EAGLE PASS, Texas - After a round of high fives for what would have been a primary night triumph, someone let Victor Perry know the numbers were wrong. Very wrong.
Perry, who had in 2010 taken over a Democratic Party in Maverick County in complete disarray, had set a goal of bringing out 12,000 Democratic voters for Tuesday’s primary.
With a turnout like that, Perry predicted, Maverick County could help determine the winner in the congressional race in District 23 between state Rep. Pete Gallego, former U.S. Rep. Ciro Rodriguez and newcomer John Bustamante.
A text message while he was analyzing the local return for the local cable television Channel 13 reported 12,149 voters had come out. The actual number of Democrats was actually 7,449, a little more than 25 percent of the roughly 28,000 registered voters in the county.
More than 1,000 of those voters didn’t bother to cast a vote for Congress. Rodriguez, a big favorite here, got 3,784 votes. Gallego got 2,119 and Bustamante 566.
With 99 percent of the precincts in in the 29-county, 48,000-square-mile district, Rodriguez appeared headed to a runoff with Gallego, with 46 percent of the vote to Gallego’s 41 percent. The winner will take on incumbent Republican Francisco “Quico” Canseco.
Perry stepped away from the live election show downcast and searching for answers. Maybe redistricting and the last-minute changes made to local precincts by the county commissioners. Maybe moving the primary back from March to May 29.
“It’s extremely disappointing,” Perry said, not bothering to hide his disappointment. “There is nothing we can do but go back to the drawing board and figure out what happened.”
Insurgents, including Tea Party activists who promised to clean house in Republican congressional primaries, may want to return to the drawing board, too.
Rep. Ralph Hall in District 4, Rep. Joe Barton in District 6 and Rep. Lamar Smith in District 21 scored convincing Republican primary wins despite efforts to target entrenched Republicans in Congress.
Rep. Lloyd Doggett, shunted by redistricting into a heavily Bexar County District 35, garnered more than 73 percent of the vote.
Wes Riddle, a first-time candidate in District 25, won a Tea Party victory by making his way into what looked to be a runoff with former Secretary of State Roger Williams and ahead of former Railroad Commission chairman Mike Williams.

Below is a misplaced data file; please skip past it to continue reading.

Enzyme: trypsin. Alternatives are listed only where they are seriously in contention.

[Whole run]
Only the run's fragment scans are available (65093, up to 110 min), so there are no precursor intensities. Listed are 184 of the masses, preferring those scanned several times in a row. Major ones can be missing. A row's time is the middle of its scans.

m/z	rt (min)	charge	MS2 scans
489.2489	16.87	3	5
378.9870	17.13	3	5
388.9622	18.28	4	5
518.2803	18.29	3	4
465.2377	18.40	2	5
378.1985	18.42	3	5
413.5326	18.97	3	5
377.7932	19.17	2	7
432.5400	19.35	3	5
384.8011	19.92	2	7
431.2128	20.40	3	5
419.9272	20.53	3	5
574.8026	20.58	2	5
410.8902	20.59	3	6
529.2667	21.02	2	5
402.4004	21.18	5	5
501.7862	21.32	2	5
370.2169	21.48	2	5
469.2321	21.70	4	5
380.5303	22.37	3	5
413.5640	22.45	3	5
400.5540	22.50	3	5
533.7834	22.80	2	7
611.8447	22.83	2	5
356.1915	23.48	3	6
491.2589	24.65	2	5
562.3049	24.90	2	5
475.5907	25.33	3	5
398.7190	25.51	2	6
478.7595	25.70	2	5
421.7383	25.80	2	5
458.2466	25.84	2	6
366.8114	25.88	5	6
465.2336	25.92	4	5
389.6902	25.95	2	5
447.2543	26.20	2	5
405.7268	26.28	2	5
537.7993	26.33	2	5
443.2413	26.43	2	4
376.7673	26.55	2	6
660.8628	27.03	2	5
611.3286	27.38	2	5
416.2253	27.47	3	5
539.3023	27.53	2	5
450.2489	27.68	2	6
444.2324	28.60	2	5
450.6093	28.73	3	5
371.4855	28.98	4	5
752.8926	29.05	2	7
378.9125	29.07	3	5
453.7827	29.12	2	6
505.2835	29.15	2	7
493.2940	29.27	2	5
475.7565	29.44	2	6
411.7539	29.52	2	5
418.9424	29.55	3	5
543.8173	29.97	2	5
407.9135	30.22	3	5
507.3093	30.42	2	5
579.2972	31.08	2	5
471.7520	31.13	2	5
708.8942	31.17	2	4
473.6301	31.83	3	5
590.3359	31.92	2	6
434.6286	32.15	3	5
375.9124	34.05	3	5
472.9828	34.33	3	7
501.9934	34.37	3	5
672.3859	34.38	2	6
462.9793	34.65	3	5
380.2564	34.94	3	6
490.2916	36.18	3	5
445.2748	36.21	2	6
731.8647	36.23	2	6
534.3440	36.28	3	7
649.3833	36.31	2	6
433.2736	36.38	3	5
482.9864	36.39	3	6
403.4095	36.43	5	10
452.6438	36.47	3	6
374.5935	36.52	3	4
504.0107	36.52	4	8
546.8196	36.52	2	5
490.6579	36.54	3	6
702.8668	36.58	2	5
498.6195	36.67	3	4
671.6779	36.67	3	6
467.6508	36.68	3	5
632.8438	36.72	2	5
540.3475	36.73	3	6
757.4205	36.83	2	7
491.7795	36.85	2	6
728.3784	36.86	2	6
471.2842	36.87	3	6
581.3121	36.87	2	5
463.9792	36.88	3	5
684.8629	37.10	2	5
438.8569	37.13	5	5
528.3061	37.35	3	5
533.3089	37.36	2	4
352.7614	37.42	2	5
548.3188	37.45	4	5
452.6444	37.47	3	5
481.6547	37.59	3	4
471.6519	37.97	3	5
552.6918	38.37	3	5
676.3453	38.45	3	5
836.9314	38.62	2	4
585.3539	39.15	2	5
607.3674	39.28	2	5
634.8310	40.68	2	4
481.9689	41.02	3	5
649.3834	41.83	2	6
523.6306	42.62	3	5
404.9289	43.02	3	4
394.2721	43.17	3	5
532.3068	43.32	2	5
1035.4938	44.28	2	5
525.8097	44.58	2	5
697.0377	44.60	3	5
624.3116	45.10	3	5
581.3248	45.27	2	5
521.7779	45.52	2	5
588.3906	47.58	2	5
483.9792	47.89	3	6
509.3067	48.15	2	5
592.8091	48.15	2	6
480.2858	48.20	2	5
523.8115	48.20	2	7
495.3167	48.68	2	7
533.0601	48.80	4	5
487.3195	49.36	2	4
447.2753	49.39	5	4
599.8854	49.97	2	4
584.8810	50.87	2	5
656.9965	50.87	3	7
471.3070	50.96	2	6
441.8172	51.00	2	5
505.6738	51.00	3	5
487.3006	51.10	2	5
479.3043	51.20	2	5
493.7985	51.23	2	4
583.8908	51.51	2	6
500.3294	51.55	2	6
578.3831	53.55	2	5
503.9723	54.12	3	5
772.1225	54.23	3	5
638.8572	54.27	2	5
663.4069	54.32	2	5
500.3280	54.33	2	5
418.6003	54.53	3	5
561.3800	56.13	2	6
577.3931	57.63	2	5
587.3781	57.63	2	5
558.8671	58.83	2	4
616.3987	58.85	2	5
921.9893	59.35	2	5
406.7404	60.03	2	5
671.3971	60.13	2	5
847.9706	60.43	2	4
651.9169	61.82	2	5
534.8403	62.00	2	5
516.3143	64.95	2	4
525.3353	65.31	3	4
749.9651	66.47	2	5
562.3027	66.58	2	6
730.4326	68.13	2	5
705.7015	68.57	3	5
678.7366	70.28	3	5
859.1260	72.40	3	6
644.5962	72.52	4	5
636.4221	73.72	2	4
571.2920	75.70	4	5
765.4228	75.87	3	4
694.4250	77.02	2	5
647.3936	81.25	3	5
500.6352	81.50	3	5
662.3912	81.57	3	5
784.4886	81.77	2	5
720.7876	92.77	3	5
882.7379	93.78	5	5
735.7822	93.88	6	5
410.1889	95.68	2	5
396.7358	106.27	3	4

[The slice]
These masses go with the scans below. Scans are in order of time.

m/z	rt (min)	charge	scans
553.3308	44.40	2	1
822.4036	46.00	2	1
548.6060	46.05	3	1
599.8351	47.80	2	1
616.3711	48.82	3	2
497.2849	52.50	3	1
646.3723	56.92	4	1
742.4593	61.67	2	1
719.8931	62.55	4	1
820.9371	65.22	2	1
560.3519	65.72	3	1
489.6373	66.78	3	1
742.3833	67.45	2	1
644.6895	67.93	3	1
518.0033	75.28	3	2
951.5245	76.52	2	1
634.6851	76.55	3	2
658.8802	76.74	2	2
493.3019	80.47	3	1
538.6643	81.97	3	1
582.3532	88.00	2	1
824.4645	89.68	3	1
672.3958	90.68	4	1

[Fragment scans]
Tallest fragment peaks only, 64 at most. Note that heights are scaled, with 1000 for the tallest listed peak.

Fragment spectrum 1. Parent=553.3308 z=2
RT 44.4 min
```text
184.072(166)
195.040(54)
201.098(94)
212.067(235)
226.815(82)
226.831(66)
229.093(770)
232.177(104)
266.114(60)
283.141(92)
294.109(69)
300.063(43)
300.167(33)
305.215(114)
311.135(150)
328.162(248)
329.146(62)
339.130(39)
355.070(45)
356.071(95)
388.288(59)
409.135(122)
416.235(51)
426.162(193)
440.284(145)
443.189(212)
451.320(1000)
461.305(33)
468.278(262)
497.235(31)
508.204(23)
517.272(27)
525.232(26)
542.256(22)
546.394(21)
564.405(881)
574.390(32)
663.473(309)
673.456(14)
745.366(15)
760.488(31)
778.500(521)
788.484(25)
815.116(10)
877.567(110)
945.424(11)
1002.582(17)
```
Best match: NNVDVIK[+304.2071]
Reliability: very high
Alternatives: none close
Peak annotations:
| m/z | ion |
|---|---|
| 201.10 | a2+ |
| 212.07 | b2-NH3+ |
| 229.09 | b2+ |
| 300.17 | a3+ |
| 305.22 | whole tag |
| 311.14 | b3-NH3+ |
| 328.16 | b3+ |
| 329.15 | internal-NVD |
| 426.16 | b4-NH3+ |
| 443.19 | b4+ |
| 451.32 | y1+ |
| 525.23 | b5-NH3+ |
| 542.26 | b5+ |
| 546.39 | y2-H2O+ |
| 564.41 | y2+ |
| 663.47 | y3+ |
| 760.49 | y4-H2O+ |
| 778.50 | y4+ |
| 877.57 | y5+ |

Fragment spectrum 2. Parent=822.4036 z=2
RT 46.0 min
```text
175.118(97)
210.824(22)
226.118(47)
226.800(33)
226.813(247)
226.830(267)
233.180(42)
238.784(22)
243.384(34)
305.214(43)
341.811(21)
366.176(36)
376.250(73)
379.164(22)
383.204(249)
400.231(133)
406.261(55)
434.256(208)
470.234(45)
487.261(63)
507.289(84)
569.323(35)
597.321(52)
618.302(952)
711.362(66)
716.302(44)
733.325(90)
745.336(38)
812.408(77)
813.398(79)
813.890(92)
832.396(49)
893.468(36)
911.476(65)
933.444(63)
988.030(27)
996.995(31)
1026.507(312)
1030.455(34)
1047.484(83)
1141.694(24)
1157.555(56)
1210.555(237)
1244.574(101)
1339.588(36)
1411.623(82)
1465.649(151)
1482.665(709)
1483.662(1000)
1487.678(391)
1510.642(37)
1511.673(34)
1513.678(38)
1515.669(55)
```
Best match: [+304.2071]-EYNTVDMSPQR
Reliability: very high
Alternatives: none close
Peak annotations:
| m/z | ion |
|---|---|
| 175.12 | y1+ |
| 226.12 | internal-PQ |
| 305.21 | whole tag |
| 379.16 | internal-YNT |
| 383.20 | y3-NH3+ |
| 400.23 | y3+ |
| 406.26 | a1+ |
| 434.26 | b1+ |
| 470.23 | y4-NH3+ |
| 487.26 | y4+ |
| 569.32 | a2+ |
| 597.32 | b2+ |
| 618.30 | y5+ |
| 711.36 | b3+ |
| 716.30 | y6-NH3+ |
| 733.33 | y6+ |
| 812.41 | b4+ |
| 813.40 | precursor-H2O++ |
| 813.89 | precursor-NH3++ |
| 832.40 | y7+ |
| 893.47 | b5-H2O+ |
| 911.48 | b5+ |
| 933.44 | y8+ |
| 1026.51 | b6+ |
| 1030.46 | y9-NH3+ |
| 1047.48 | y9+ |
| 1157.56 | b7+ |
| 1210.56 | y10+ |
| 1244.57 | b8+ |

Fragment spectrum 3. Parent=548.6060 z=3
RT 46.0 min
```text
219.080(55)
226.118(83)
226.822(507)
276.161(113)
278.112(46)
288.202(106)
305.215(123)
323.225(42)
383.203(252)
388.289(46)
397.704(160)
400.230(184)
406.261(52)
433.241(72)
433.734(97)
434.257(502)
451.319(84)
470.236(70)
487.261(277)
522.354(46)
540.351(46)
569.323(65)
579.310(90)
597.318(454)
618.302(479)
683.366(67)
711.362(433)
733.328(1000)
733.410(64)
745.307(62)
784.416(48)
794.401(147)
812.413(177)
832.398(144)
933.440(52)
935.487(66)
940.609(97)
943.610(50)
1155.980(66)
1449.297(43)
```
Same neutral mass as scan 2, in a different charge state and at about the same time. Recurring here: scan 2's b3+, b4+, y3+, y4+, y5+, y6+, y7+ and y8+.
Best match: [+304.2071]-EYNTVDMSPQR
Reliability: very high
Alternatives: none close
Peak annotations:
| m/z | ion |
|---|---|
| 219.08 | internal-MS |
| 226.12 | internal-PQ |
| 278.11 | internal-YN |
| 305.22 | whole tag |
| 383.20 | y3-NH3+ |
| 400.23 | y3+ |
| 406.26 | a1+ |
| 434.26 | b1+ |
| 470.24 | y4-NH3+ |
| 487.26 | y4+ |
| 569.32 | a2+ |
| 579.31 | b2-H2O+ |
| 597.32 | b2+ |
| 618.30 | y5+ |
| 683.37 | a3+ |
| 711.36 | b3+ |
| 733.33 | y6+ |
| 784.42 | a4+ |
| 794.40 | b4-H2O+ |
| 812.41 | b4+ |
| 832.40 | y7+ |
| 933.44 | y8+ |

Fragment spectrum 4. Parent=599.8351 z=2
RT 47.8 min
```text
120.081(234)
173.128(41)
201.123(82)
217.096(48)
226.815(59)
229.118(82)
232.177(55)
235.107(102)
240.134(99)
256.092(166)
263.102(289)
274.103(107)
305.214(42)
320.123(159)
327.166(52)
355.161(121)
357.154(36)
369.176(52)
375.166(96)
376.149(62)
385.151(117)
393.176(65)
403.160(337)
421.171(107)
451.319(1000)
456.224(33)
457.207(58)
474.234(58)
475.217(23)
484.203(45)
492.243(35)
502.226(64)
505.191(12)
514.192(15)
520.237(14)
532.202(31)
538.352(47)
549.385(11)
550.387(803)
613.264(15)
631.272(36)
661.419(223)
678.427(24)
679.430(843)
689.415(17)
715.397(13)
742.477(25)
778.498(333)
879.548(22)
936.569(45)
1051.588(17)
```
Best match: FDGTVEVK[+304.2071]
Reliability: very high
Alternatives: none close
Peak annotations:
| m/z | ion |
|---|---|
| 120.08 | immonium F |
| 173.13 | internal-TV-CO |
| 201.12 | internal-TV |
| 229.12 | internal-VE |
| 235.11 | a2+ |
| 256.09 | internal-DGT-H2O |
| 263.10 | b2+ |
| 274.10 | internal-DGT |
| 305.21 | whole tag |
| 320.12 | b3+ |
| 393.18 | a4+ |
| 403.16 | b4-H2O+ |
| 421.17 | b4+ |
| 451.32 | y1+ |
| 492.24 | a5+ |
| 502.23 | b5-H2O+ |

The biggest surprise among congressional primaries was first-time candidate Beto O’Rourke’s victory over longtime Rep. Silvestre Reyes.
O’Rourke secured just over 50 percent of the vote to Reyes’ 44 percent.
In another, lesser surprise, Steve Stockman and Stephen Tackach headed to a runoff in congressional District 36, leaving a favorite, state Sen. Mike Jackson, out.
And in no surprise at all, state Rep. Marc Veasey garnered 37 percent of the vote to earn a runoff with Domingo Garcia with 25 percent in the Dallas area’s new congressional District 33.
In Eagle Pass, there were earlier in the day portents of a low voter turnout and low interest in the race for Congress.
Ricardo Daniel Jr., candidate for constable, had been out in front of the polling place at Kennedy Hall School since 8 a.m. Tuesday chatting up voters.
For miles in either direction on Del Rio Boulevard volunteers had put up dozens of signs for the sheriff, court of appeals and Daniel’s constable races. Among them were a handful of modest, green-and-black signs promoting Rodriguez for U.S. Congress for the 23rd District. There were almost no signs for his opponents, the state representative for this city and Maverick County, Gallego, and first-time candidate Bustamante.
“Until you just brought it up, I hadn’t heard anyone say anything about that race, and I’ve been here all day,” Daniel said, sitting in a fold-out chair under a stand of big trees. “Come to think about it, that’s weird.”